Figure 1. Chest X-ray showing diffuse reticular changes.

Figure 2. USG of abdomen showed changes suggestive of multiple granulomas in the spleen (arrows pointing to granulomas).

Figure 3. CT scan of the chest showing hilar and axillary lymphadenopathy (arrows pointing to lymph nodes).

Chest X-ray revealed diffuse reticular changes (Figure 1); ultrasonography (USG) of abdomen showed changes suggestive of multiple granulomas in the spleen (Figure 2); and computed tomography (CT) scan of the chest showed hilar and axillary lymphadenopathy and features of miliary TB (Figures 3 and 4).

GeneXpert for TB was positive in sputum sample. Sputum and bone marrow aspiration smear were negative for acid fast bacilli (AFB). QuantiFERON-TB Gold Plus (QFT-Plus) test was positive. Automated MYCO/F Lytic bottle inoculated with bone marrow aspirate, signalled positive after 17 days of incubation and showed the presence of AFB. Drug susceptibility testing conducted at the National Institute for Research in Tuberculosis, Chennai, confirmed susceptibility to the primary drugs: isoniazid (H), rifampicin (R), pyrazinamide (Z) and ethambutol (E).

The patient needed a prolonged hospital stay of 6 weeks and was treated with oxygen via mask and later with nasal prongs, pulse methylprednisolone therapy 10 mg/kg once a day for 3 days, followed by oral prednisolone 2 mg/kg in two divided doses, intravenous immunoglobulin (IVIG), presumptive intravenous antibiotics and platelet transfusions. She was commenced on intensive phase of anti-tuberculous therapy with four drugs isoniazid (H), rifampicin(R), pyrazinamide (Z) and ethambutol (E) (HRZE). The pulse steroid therapy was repeated the following 3 weeks due to falling WBC and platelet counts possibly due to MAS.

Figure 4. CT scan of the chest showing features of miliary tuberculosis.

The patient made a gradual recovery and was discharged on oral steroids, hydroxychloroquine and four anti-tuberculous medications. Mycophenolate mofetil was added to her treatment after she had completed 6 weeks of anti-tuberculous therapy. Enalapril was added to treat proteinuria. The patient is currently well, a year after her initial presentation to us, and continues treatment for lupus with mycophenolate mofetil, hydroxychloroquine, and prednisolone 5 mg on alternate days. She has completed four drug (HRZE) anti-tuberculous therapies for 2 months and three drugs isoniazid (H), rifampicin(R), and ethambutol (E) for 9 months.


DISCUSSION

In young patients with SLE, apart from the disease itself, bacterial infections constitute an important cause of mortality. Extrapulmonary TB or the miliary pattern is the most common form of TB infection in patients with SLE [3]. Prolonged uses of steroids and nephritis have been identified as risk factors for the development of TB [3]. Cell-mediated immunity which is important in the defence against TB is defective in SLE patients [4]. Both SLE and TB can present with a wide range of clinical manifestations and can mimic other diseases. Systemic features like fever, weight loss, fatigue, arthralgia, lymphadenopathy and serositis can be present in both conditions [5]. If coexistent TB infections are not identified, these patients stand a potential risk of being subjected to further increase in immune suppressive treatment as has happened to this case before being seen by us. Disseminated TB may cause a flare of the disease; and this flare can lead to the spread of TB and in turn increase the disease activity in lupus leading to a vicious cycle. MAS, a potentially fatal complication of both SLE and disseminated TB in this scenario can be further challenging [6]. High doses of parenteral steroids maybe needed in the initial stages to bring MAS under control, but this treatment could also lead to further dissemination of TB. A balanced approach is, therefore, required to control the MAS and treat TB simultaneously. Compared to the high dose of parenteral pulse steroids that is normally recommended for management of MAS, we opted for 10 mg/kg/day for 3 days of methylprednisolone, but we repeated the pulse steroid therapy for 3 days again the following 3 weeks to get MAS under control. The standard therapy for TB is normally of 6 months duration. We extended the treatment to 9 months considering the severity at presentation and the immune-suppressed condition of the patient [7].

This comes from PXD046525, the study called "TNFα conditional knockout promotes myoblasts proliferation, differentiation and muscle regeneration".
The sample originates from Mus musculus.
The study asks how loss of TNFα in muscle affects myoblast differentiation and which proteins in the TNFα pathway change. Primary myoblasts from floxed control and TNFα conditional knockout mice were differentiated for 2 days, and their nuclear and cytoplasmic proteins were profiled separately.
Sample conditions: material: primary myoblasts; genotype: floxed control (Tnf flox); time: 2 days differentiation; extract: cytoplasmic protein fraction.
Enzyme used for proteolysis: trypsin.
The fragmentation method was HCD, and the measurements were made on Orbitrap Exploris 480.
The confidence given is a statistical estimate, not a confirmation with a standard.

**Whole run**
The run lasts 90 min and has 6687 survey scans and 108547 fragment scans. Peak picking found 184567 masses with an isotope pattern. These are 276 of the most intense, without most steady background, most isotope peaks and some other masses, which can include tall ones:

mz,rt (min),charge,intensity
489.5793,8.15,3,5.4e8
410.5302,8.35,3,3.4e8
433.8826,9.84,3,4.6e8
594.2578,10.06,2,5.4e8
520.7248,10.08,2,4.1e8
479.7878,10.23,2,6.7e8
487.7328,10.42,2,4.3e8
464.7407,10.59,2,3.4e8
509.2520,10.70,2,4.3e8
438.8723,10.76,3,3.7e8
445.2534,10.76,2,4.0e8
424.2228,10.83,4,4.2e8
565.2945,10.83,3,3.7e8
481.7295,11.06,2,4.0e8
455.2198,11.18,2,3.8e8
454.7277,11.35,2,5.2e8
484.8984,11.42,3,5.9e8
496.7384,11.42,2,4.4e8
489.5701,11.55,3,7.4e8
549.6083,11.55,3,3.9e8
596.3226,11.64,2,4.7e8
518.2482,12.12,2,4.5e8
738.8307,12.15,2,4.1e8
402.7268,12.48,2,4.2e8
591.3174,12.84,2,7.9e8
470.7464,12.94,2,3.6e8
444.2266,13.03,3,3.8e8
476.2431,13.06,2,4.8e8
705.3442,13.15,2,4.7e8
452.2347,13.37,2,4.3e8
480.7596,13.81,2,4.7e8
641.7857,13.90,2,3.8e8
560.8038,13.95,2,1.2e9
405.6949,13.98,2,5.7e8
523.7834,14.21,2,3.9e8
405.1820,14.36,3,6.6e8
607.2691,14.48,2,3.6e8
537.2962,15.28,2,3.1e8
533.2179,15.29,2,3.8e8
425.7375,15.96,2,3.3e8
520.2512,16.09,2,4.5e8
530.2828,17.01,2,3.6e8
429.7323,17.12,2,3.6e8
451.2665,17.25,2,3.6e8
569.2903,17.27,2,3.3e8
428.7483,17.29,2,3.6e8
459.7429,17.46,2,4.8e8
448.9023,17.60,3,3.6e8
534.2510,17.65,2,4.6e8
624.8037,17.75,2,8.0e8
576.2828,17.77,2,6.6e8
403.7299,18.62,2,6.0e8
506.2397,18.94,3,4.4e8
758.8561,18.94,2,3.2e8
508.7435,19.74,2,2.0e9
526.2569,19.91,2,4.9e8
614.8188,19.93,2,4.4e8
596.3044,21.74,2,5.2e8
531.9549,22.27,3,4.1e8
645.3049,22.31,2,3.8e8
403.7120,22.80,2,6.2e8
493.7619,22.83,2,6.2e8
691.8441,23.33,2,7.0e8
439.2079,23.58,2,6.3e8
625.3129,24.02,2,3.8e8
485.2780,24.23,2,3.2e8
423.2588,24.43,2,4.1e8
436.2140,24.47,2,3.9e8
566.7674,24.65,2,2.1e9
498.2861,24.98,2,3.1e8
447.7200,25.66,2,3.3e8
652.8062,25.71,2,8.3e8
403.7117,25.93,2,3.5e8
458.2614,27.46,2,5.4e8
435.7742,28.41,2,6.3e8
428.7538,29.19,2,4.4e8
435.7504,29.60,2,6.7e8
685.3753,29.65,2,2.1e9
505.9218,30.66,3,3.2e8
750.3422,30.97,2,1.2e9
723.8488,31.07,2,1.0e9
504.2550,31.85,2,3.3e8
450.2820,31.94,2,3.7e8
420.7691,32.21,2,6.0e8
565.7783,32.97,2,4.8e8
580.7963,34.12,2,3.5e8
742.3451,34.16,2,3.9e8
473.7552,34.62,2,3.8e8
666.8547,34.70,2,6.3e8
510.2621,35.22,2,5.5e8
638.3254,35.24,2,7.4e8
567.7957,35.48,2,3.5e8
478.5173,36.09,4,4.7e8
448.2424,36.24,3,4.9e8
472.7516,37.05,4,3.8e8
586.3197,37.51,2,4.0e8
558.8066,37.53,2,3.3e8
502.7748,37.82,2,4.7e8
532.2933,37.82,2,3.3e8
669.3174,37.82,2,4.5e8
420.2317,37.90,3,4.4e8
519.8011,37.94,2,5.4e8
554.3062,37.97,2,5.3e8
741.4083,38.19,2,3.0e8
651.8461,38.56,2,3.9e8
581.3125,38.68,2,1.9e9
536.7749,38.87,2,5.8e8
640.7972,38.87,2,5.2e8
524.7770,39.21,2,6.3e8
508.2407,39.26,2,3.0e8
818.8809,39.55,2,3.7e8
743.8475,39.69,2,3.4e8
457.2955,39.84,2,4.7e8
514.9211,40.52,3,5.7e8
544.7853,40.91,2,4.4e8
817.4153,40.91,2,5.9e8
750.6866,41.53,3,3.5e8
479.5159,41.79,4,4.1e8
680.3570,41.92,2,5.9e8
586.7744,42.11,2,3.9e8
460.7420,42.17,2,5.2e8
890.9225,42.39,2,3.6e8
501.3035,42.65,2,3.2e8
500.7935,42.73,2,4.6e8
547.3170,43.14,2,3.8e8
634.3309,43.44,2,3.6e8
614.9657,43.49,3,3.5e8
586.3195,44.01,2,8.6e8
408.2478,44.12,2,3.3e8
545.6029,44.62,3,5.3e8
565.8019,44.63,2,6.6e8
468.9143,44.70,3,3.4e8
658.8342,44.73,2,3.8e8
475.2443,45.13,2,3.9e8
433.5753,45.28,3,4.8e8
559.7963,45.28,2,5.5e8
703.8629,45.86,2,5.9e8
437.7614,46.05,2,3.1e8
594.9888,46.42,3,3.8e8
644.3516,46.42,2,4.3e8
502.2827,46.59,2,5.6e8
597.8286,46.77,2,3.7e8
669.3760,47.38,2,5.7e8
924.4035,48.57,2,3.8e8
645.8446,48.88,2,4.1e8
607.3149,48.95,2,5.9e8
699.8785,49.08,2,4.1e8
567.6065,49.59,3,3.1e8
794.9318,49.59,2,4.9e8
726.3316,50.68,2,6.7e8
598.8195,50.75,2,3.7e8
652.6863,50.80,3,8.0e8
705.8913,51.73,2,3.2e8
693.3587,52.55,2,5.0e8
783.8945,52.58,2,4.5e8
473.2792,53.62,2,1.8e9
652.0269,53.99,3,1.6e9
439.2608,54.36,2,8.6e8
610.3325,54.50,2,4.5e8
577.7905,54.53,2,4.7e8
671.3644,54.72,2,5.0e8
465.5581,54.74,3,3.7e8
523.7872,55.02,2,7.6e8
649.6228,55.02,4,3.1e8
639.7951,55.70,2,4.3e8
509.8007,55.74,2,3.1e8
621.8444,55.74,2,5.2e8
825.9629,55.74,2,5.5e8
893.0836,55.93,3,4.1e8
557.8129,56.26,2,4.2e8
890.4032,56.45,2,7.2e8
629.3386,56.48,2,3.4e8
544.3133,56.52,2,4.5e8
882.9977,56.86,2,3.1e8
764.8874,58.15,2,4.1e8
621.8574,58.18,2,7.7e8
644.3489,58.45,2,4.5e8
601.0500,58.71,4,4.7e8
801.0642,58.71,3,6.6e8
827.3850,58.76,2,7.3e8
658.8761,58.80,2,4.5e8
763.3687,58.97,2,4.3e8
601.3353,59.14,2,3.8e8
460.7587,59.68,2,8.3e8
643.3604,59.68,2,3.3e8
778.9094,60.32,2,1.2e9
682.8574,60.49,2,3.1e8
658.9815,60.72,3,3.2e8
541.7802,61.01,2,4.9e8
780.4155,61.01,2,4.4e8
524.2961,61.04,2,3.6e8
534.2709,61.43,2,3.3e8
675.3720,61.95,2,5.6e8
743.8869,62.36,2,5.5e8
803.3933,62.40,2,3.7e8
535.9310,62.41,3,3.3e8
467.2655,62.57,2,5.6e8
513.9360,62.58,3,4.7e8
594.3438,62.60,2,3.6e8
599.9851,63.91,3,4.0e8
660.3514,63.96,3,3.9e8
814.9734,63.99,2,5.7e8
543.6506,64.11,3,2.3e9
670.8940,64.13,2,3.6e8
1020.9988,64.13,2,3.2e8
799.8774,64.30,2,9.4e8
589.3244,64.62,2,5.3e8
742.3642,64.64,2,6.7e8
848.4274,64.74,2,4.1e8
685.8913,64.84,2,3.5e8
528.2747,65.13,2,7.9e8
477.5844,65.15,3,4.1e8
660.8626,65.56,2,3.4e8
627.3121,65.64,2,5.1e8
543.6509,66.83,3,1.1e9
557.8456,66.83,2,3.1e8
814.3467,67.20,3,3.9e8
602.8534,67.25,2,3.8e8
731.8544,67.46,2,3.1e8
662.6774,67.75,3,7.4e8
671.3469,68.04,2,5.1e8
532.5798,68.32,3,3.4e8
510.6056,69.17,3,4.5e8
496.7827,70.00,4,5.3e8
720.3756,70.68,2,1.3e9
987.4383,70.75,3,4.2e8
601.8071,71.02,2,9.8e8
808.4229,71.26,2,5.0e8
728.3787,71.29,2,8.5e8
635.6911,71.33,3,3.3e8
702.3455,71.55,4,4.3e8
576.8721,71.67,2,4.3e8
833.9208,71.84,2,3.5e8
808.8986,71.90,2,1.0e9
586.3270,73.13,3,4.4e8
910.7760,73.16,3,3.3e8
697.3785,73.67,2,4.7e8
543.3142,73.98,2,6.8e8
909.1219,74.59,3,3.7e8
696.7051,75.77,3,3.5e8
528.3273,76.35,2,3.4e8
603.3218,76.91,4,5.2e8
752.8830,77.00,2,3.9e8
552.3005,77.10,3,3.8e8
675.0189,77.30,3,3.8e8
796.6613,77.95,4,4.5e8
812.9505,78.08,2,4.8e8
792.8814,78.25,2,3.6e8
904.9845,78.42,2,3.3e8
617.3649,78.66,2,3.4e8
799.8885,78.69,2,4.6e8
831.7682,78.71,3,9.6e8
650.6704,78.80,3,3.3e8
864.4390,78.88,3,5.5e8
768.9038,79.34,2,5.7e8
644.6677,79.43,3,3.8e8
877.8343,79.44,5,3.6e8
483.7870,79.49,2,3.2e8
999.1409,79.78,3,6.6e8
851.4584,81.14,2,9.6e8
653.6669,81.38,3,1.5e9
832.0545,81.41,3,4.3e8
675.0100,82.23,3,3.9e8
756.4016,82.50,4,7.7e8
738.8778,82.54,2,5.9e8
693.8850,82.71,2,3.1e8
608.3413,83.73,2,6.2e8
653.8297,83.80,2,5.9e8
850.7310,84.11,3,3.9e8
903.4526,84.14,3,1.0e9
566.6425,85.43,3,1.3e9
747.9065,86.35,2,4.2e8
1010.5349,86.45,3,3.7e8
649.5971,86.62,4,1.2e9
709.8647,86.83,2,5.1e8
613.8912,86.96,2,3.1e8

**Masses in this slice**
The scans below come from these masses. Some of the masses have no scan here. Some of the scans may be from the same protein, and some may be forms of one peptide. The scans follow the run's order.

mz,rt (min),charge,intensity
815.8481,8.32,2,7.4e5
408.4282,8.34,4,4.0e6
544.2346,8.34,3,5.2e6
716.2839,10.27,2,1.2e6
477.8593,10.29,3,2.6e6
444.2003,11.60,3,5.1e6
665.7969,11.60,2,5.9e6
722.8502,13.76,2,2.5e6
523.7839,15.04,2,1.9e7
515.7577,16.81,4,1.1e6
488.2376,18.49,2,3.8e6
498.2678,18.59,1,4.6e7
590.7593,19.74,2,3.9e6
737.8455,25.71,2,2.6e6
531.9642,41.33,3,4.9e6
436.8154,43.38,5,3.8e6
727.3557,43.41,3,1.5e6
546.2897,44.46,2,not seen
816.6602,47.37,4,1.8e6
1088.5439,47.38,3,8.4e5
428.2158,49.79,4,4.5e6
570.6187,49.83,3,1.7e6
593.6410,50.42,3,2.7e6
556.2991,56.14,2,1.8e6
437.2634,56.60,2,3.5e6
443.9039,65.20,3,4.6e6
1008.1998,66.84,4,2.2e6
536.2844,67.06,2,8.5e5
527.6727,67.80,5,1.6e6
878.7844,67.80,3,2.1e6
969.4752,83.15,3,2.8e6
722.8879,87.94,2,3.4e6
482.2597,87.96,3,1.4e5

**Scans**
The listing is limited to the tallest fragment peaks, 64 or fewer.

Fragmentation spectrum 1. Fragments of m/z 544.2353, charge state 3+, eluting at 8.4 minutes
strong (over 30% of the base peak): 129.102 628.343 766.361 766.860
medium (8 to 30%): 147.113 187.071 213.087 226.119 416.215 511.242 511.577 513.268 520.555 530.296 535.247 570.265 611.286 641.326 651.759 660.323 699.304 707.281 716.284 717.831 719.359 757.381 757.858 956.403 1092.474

Although miliary and disseminated TB has been previously reported in SLE patients, to our knowledge, this is the first report of disseminated TB and MAS in a child with SLE. It is likely that lupus nephritis and the immune-suppressed state lead to TB infection and both SLE and TB contributed to the development of MAS in this patient. MAS is a known complication in paediatric rheumatic diseases particularly in systemic juvenile idiopathic arthritis and SLE, and is known to occur when there is persistent uncontrolled disease activity with macrophage stimulation resulting in a cytokine storm [8]. It is sometimes the presenting manifestation of these diseases. In addition, MAS can also occur as a complication of infections including TB. Differentiating a disease flare from an infection can be challenging [9]. Our patient had nephritis, a known risk factor for TB infection. In this scenario, the additional risk factor was the herbal treatment the child was exposed to, the contents of which were unknown.